Circuit breakers are there to protect the WIRING and prevent the catastrophic results that can occur if a short occurs ANYWHERE that overloads the wiring.  This can occur from many faults, none of them likely, but all with disastrous consequences.  Wire chafe is probably the most common cause on boats, but others happen. I'd guess loose connections are a close second.  

Having a breaker at the far end of the wire, away from the battery, completely misses the point of why it is there in the first place. In my opinion, if you have a circuit breaker at the point of use of the power, you might as well just replace it with a switch--it is essentially useless. 

When I ran a service department for a large charter company, one of the annual safety meetings I ran for for my staff was to dead short circuit a 12 volt battery through 14 gauge wire.  Watching solid copper wire burst into flame and literally explode was a sobering experience for people who could easily get into the habit of thinking "its only 12 volts." It really made the point about why fuses and circuit breakers were essential.

There is nothing at all wrong with distributed CONTROL of an electrical system. That is just fancy electronics.  But... you can not "distribute" protection of the wiring. I have never heard a  good reason to run long lengths of un-fused wiring on a boat--or anywhere else.  It is just dangerous--and for absolutely no benefit.  Dangerous overloads rarely occur because of equipment problems.  They occur because of wiring faults.  Do they happen often?  No, not at all. But when they do, it is truly terrifying.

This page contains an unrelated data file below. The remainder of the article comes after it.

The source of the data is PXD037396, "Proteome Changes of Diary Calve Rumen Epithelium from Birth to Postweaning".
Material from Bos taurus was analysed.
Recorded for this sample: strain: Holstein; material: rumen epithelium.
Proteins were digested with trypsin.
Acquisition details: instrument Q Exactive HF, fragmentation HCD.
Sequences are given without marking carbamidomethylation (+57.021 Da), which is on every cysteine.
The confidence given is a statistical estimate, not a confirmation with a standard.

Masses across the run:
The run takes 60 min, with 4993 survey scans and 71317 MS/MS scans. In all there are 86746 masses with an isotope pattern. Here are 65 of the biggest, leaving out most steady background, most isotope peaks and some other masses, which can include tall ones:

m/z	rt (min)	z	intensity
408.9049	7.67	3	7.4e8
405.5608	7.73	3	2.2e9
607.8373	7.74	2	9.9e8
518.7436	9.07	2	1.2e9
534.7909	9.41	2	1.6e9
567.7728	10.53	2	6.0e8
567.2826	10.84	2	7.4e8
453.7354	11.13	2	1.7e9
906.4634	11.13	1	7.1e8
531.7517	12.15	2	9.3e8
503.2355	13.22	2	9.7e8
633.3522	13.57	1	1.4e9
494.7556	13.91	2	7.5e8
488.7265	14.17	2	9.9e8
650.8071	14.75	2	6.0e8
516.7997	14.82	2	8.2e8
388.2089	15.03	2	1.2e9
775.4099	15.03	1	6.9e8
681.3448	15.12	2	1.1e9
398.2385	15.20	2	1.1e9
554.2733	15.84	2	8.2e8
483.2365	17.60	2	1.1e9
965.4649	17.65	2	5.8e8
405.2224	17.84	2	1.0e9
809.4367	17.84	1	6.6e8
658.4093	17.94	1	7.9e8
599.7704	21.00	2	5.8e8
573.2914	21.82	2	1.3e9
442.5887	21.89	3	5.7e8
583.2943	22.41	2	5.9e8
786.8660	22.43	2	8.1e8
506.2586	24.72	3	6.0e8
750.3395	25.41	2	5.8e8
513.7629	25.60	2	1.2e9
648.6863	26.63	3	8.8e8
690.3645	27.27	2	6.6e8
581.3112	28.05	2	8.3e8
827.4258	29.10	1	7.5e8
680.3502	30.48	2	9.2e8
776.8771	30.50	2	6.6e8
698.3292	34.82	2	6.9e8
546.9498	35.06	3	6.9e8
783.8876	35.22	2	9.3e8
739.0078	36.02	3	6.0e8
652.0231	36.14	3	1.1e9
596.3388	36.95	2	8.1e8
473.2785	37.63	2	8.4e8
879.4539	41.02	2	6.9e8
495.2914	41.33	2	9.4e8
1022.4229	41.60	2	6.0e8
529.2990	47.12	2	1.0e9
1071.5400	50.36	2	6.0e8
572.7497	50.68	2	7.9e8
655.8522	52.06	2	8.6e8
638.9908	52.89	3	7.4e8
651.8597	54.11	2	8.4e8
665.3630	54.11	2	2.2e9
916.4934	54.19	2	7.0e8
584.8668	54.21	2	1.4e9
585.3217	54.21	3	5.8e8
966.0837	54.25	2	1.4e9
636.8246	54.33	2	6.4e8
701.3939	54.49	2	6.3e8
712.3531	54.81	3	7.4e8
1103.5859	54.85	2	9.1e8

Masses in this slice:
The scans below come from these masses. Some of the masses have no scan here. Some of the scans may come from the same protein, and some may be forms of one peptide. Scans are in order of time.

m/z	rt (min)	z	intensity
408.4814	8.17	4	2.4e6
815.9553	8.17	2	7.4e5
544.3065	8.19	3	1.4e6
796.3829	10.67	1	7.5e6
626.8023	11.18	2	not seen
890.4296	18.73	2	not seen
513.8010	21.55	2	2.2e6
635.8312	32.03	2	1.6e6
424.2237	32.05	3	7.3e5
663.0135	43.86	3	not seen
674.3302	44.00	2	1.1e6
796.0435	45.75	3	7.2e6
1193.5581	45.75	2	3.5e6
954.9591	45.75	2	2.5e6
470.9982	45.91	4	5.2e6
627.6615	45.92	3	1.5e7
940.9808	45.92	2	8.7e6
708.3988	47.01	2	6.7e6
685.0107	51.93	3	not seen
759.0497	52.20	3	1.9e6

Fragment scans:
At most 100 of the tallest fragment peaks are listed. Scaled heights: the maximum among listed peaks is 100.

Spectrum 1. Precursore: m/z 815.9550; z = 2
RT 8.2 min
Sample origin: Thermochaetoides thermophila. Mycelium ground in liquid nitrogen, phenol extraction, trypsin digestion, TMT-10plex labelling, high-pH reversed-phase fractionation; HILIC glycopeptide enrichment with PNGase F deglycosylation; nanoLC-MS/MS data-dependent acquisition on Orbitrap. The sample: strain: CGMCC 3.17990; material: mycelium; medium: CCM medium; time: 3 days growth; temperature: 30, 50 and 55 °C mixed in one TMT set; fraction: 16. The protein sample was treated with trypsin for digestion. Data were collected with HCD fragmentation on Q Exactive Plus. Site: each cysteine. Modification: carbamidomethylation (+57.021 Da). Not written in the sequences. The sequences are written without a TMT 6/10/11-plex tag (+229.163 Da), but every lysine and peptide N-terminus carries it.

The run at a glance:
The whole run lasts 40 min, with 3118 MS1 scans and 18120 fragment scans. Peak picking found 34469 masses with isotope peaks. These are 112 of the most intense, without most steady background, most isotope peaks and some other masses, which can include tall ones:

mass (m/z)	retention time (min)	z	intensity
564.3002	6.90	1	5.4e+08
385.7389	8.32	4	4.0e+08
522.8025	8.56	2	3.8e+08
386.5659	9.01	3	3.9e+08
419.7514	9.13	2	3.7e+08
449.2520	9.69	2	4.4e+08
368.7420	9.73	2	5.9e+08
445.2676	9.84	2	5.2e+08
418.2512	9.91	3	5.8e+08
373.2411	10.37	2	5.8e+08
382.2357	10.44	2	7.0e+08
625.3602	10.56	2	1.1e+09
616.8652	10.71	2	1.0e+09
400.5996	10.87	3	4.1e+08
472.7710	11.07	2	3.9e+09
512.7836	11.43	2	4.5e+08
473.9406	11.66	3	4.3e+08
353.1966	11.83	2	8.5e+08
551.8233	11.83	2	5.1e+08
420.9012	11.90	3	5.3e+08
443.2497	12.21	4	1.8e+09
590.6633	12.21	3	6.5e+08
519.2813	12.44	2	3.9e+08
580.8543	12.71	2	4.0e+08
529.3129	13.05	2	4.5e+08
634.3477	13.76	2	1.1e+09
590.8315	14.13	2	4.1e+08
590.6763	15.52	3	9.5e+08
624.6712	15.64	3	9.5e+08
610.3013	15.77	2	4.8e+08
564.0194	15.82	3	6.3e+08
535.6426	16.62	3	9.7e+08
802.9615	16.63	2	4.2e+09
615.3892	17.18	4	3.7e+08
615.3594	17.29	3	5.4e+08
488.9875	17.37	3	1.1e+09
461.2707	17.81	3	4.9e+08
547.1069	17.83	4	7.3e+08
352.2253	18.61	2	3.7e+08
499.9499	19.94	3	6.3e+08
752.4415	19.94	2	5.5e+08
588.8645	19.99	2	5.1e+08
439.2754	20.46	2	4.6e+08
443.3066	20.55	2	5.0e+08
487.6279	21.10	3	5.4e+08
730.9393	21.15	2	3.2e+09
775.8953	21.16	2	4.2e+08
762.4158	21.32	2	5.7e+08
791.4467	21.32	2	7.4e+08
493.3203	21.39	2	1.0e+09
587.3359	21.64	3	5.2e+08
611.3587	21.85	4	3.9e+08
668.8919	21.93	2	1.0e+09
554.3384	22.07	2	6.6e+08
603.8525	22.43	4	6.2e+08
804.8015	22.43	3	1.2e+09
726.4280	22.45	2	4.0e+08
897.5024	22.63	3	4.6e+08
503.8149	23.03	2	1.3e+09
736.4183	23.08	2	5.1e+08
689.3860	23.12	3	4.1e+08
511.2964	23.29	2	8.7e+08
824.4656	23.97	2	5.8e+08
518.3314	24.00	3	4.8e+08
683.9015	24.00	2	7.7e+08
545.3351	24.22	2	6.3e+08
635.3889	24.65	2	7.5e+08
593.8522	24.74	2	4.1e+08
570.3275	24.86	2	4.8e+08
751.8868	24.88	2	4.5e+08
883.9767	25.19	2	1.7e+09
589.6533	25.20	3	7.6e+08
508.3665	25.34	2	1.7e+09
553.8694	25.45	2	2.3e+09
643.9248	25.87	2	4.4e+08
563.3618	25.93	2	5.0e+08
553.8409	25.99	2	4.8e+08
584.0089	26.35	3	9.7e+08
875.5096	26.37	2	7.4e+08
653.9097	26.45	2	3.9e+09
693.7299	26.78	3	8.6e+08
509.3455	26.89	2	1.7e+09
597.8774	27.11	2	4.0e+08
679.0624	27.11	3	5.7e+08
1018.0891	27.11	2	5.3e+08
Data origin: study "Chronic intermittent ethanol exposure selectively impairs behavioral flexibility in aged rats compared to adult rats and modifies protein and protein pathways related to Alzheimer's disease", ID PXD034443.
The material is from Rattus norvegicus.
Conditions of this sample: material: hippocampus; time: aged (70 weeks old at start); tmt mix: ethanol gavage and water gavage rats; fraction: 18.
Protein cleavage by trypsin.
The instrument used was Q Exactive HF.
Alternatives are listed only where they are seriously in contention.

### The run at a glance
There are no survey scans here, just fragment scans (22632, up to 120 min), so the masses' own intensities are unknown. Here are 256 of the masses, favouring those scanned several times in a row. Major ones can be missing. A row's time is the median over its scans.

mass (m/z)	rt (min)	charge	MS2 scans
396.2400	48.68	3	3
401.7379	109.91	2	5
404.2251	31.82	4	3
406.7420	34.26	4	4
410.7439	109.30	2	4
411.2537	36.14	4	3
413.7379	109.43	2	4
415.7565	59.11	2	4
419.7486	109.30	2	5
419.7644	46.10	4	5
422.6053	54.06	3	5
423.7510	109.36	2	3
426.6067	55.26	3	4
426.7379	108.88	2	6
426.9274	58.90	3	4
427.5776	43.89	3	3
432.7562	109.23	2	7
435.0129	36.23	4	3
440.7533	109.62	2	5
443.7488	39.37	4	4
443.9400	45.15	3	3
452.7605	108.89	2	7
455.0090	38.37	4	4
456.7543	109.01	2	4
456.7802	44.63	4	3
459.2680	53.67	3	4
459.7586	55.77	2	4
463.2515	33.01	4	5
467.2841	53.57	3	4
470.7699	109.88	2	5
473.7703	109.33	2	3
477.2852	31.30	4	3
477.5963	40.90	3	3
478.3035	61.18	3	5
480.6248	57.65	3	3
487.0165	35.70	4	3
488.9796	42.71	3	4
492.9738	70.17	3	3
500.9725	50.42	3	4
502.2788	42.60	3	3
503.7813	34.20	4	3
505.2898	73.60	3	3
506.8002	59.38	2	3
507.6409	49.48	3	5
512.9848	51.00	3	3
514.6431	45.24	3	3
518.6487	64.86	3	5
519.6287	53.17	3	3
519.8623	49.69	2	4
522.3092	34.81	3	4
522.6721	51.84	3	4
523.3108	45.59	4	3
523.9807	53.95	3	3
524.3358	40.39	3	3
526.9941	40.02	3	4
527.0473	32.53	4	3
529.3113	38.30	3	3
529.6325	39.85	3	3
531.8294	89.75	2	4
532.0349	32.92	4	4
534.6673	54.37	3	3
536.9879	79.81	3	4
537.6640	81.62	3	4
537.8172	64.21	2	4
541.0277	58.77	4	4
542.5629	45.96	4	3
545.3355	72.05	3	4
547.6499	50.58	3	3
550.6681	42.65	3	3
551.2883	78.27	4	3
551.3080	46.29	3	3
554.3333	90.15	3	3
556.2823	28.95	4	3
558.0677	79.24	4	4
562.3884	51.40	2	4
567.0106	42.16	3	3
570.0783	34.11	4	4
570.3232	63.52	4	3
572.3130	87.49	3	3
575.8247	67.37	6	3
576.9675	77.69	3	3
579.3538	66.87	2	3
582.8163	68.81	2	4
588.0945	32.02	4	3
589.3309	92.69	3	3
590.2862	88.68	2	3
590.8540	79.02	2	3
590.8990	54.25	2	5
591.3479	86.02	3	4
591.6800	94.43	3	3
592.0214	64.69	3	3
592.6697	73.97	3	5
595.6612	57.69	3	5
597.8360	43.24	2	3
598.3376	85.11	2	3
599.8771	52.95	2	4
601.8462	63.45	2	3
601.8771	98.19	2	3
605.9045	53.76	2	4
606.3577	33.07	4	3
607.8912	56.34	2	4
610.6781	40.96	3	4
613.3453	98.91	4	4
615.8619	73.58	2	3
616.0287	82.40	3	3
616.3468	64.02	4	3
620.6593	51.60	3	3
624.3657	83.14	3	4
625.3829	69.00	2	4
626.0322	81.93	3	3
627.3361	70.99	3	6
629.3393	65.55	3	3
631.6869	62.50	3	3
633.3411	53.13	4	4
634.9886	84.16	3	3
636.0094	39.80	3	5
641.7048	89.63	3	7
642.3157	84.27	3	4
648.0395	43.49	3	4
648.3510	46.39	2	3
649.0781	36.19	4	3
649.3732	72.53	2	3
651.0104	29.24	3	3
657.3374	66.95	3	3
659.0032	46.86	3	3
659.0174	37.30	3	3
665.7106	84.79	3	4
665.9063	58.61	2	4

C-zone, Ocotplex, etc, are NOT wiring protection systems.  They are not "circuit breakers".  They are CONTROL systems.  Very different animals.

I have seen several boat fires at much closer quarters than I ever hope to repeat, and most of them were electrical in origin, all from things that shouldn't have happened--but did.  

Bill Kinney
Sm160, Harmonie
Back Creek, Annapolis, MD




---In amelyachtowners@..., wrote :

I'd always thought Amel was ahead of the curve with its Distributed Electrical System. That seems to be the direction the industry is going, now with solid state circuit breakers controlled through the NMEA2000 data network. Eliminates the large industrial style circuit breaker panels of yore and adds great flexibility. Check out CAPI2, C-Zone, Octoplex, etc. Seems Amel is going backwards technologically if they're centralizing. Let's see, your anchor washdown pump shorts and rather than it tripping an adjacent breaker it's got to overload a 15 meter long cable run back to the central circuit breaker panel. To say nothing of the excess wiring to give all equipment a "home run". Must be missing something in this discussion.
Cheers, Craig SN68 Sangaris
< br>


Re: Distributed vs. Conventional Electrical Systems

Craig Briggs
 

Alan,